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Social Media Bullies

The Internet is a funny place; it’s part news, discussion, encyclopaedic entries, fluffy animals and random musings. As far I think, the tumultuous combination of all of these elements makes cyberspace a cool place to hang out.  There’s just one tiny problem. It gives everyone a god complex. We’re all allowed to say what we want, even when no-one asked. Many of us also think that there aren’t any repercussions to what we do or say online, even though we’re warned repetitively not to put drunken photos, naked videos, or any other socially awkward moments online. And yet, many people still continue to push the boundaries.  We just need to consider the furore surrounding Pretoria University’s ‘blackface’ students to remember that everything we put online is in the public arena and can be used by anyone, anywhere, for good or bad reasons.


Yesterday, I was on the receiving end of some pretty nasty tweets and it’s forced me to consider what to do next.  Even more problematically is that it involves a student.   Initially, I laughed and thought just forget it.  One of my colleagues however, said I should sue the offender for defamation.  One of my followers came to my defence and was told to ‘fuck off’. And me? I was told to ‘go and kill myself’ (just to clarify, I hadn’t responded to any of the original tweets). After all of this, I began to wonder, should I out them, so to speak? Should I report them to management? How does one respond to something like this?

In case you think I’m being melodramatic, here’s the exchange. I’ve blocked out student’s personal info because I don’t think identifying them serves a purpose.

twitter exchange1

Luckily, I’ve got a pretty thick skin. I teach, so I’m used to students being nasty, but this seems a little different. Firstly, it’s ‘out there’, and you never know who could read it and how they’d respond to someone implying that you’re a racist. It could cost me a job one day. And just imagine if the roles were reversed and I’d said this to a black student. It would definitely cost me my reputation, a lot of respect and possibly give me a criminal record.  And all thanks to someone who’s had a two second interaction with you on Twitter.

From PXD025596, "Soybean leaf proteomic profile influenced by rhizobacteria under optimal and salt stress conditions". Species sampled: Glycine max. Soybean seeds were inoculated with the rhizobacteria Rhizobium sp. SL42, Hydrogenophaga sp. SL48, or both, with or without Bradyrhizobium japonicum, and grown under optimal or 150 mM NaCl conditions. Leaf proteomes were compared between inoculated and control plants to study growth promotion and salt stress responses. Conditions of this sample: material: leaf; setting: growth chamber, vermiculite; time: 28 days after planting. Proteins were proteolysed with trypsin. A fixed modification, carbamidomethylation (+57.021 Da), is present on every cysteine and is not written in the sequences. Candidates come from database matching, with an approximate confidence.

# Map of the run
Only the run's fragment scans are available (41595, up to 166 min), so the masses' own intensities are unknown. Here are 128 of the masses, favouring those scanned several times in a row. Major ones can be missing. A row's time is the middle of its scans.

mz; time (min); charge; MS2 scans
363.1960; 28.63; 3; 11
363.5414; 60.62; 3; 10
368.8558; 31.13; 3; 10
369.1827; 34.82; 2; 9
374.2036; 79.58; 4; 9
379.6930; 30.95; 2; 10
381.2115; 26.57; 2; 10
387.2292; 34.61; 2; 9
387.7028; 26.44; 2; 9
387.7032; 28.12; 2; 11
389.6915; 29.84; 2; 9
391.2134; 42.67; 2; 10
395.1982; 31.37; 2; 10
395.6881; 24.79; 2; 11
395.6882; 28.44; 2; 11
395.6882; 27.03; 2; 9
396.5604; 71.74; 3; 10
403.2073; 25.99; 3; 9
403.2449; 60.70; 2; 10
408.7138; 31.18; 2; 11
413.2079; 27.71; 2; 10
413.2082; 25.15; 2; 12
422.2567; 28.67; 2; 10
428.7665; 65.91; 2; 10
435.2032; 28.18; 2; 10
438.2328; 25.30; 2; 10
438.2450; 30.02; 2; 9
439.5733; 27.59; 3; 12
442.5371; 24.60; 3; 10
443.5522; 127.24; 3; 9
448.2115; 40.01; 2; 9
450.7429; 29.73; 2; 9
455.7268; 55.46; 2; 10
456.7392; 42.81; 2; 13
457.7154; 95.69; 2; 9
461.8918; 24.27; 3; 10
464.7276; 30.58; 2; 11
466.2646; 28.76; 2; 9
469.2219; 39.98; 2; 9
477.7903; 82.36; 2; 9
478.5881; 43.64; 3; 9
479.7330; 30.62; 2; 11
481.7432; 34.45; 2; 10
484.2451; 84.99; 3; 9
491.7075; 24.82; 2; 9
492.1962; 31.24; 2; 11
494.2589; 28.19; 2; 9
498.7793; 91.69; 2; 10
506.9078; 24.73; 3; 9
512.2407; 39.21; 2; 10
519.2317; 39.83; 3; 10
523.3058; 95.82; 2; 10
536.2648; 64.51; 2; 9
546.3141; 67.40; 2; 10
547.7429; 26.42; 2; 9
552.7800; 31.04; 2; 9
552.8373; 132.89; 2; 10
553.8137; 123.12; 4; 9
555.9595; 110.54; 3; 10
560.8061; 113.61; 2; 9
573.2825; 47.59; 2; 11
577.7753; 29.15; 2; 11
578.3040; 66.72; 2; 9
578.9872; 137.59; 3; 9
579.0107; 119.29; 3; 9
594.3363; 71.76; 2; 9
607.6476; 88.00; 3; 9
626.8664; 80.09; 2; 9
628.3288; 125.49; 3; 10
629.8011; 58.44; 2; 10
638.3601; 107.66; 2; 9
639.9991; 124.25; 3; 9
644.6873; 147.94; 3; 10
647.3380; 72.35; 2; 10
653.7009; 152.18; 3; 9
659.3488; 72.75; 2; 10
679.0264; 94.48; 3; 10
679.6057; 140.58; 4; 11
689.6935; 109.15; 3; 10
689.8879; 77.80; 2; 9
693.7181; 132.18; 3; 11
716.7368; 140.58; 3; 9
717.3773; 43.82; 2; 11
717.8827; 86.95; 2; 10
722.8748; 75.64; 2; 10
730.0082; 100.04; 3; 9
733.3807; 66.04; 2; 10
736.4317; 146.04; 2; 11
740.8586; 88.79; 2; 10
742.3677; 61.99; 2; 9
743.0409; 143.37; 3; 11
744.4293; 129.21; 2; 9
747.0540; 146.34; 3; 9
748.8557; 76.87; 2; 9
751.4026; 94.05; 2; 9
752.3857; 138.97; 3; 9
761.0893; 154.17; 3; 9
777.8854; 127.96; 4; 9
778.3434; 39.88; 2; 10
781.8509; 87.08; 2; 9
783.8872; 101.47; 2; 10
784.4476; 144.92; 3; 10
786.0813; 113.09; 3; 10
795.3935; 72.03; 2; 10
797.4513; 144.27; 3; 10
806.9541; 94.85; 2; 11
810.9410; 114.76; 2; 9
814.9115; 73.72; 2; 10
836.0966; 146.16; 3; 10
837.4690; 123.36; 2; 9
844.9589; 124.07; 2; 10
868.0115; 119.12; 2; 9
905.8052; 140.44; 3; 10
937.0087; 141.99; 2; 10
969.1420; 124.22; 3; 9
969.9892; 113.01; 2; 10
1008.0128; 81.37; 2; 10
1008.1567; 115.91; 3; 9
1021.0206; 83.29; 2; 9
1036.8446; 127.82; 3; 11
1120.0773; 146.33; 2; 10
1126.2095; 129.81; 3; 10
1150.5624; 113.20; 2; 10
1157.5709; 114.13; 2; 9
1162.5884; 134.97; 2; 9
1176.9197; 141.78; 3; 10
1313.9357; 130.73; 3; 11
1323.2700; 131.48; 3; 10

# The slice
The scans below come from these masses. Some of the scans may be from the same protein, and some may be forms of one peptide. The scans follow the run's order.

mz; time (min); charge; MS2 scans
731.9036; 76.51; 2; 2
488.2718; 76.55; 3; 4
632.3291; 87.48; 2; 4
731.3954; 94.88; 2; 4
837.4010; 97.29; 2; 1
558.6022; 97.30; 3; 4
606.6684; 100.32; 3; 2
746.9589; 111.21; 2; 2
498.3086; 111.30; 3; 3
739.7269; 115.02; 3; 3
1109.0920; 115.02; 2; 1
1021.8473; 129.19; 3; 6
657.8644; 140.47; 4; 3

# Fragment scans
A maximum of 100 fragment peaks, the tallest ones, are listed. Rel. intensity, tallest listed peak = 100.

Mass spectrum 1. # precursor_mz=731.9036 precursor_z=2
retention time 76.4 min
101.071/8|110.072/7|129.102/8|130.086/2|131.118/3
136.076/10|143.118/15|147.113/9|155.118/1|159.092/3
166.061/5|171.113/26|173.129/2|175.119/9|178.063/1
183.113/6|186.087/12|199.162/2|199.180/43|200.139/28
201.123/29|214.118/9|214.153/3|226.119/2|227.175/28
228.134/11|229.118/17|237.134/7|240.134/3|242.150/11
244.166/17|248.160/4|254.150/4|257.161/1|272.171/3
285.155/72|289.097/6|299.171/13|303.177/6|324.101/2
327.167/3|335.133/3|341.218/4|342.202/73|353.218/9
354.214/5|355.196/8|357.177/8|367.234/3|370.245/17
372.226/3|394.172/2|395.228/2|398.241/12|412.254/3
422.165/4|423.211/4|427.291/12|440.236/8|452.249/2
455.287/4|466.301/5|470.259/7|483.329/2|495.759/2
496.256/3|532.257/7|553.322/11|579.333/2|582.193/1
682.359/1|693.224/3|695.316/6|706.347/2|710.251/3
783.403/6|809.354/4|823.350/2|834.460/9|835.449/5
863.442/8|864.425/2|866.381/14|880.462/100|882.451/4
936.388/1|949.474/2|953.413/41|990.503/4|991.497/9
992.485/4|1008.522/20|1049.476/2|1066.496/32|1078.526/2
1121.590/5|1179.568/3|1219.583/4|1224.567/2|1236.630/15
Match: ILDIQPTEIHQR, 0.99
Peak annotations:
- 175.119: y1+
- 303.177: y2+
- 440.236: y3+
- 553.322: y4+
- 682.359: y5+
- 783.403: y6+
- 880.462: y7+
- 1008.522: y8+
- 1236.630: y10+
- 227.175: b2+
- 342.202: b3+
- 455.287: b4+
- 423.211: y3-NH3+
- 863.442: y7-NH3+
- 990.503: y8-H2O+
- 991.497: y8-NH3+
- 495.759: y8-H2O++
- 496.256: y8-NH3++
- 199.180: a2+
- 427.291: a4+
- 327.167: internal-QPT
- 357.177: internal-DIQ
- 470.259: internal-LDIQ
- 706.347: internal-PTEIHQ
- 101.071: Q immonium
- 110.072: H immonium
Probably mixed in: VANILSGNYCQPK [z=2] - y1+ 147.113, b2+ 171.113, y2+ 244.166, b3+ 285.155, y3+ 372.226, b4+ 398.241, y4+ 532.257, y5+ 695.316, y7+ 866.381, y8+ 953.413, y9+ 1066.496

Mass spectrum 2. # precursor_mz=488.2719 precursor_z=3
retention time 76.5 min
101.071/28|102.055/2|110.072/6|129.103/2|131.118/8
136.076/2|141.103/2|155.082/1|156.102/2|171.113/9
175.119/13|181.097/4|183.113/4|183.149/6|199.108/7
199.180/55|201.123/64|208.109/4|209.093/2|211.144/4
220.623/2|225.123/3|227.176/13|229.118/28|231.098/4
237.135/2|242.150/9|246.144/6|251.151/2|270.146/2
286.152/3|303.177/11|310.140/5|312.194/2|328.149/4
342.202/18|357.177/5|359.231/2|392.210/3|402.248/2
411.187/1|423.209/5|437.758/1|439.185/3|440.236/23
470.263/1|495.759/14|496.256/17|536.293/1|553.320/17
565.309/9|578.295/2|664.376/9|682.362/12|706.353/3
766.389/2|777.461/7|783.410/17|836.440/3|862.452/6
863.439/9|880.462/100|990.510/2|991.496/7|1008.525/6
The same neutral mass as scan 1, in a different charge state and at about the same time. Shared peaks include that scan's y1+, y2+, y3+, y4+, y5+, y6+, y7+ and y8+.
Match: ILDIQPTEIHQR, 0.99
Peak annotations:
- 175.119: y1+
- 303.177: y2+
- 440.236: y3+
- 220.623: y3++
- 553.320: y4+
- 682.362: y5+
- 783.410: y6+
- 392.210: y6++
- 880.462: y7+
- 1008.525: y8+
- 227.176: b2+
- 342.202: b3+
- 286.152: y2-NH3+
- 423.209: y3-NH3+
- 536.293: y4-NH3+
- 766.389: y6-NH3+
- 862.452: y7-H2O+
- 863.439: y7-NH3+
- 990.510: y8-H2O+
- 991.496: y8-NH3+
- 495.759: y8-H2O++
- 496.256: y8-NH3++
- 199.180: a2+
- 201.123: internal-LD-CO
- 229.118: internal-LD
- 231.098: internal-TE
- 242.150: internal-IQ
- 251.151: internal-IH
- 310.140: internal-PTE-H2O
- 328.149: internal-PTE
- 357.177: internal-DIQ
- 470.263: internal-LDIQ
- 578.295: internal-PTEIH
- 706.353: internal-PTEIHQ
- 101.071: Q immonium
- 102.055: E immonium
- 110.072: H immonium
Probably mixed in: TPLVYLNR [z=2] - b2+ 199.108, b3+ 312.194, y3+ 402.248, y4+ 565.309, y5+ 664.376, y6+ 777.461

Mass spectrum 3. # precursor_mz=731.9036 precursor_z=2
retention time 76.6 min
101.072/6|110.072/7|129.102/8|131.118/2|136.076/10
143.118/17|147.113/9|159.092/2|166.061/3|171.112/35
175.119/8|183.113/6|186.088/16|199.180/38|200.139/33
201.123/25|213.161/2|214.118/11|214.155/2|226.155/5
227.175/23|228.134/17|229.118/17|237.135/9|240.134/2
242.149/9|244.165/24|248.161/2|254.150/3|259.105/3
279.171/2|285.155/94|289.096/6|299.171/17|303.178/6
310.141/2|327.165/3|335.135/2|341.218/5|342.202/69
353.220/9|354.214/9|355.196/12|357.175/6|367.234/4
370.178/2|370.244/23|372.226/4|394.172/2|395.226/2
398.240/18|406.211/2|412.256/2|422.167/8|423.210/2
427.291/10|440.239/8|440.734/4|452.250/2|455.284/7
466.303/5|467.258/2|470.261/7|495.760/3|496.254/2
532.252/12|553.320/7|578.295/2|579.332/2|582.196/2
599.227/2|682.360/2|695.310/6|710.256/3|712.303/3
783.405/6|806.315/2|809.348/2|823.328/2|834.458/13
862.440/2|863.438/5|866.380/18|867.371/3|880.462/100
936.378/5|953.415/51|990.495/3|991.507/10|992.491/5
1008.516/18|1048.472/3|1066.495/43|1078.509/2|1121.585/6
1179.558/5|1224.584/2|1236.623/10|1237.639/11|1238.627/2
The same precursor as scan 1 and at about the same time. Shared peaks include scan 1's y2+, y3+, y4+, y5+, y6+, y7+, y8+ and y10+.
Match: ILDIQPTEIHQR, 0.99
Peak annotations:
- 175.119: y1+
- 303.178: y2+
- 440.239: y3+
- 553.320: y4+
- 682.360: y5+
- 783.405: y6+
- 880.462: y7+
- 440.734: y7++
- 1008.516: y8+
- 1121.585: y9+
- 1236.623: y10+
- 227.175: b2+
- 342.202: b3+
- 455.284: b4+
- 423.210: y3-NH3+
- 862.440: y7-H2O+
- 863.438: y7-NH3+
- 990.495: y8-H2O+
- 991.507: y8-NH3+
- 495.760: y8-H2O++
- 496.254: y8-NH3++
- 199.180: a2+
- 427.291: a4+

Secondly, using a homophobic slur and being part of an institution that prides itself on being inclusive is problematic. What if this behaviour extends beyond social media into something more sinister on campus?  Isn’t it my responsibility as a senior student to report this type of behaviour? And finally, what if I took the whole killing myself thing seriously? There are cases where families have sought damages and pressed charges against cyber-bullies for encouraging this type of thing. Does this student understand the real-life consequences of advocating suicide to others? I wouldn’t stand for one of my students telling another student in class something like this, so why should it be acceptable in cyberspace?

I’m still thinking about what to do, but in the meantime, I thought I’d invoke my own god complex, write this piece, include the offending conversation and let the Internet have its say. I’m also considering posting an open letter to the student to see what happens. But maybe that’s just trying to rock the boat a little too hard?


How the World Will End…

“BLACK SMOKE NO POPE. BLACK SMOKE NO POPE. BLACK SMOKE NO POPE” flitted across my Twitter timeline as I tried to go to sleep last night.  That’s really weird, I thought, why would a journalist tweet like that? Surely, they’d just say that no new Pope had been elected? Then I realised, the journalists were re-tweeting the Conclave Chimney. Wait… What?! I’m not sure if it was sick fascination, or a lack of sleep that made me investigate further, but I couldn’t resist. My conclusion? Some people just have way too much time on their hands. I mean, why would you spend hours (and I mean HOURS!) of your life pretending to be a chimney? And what is wrong with the human race for engaging and interacting with this fool? Are we so lacking in real human interaction that we would rather stalk, and ultimately befriend a cartoon chimney? What is wrong with us that we don’t have real friends to talk to?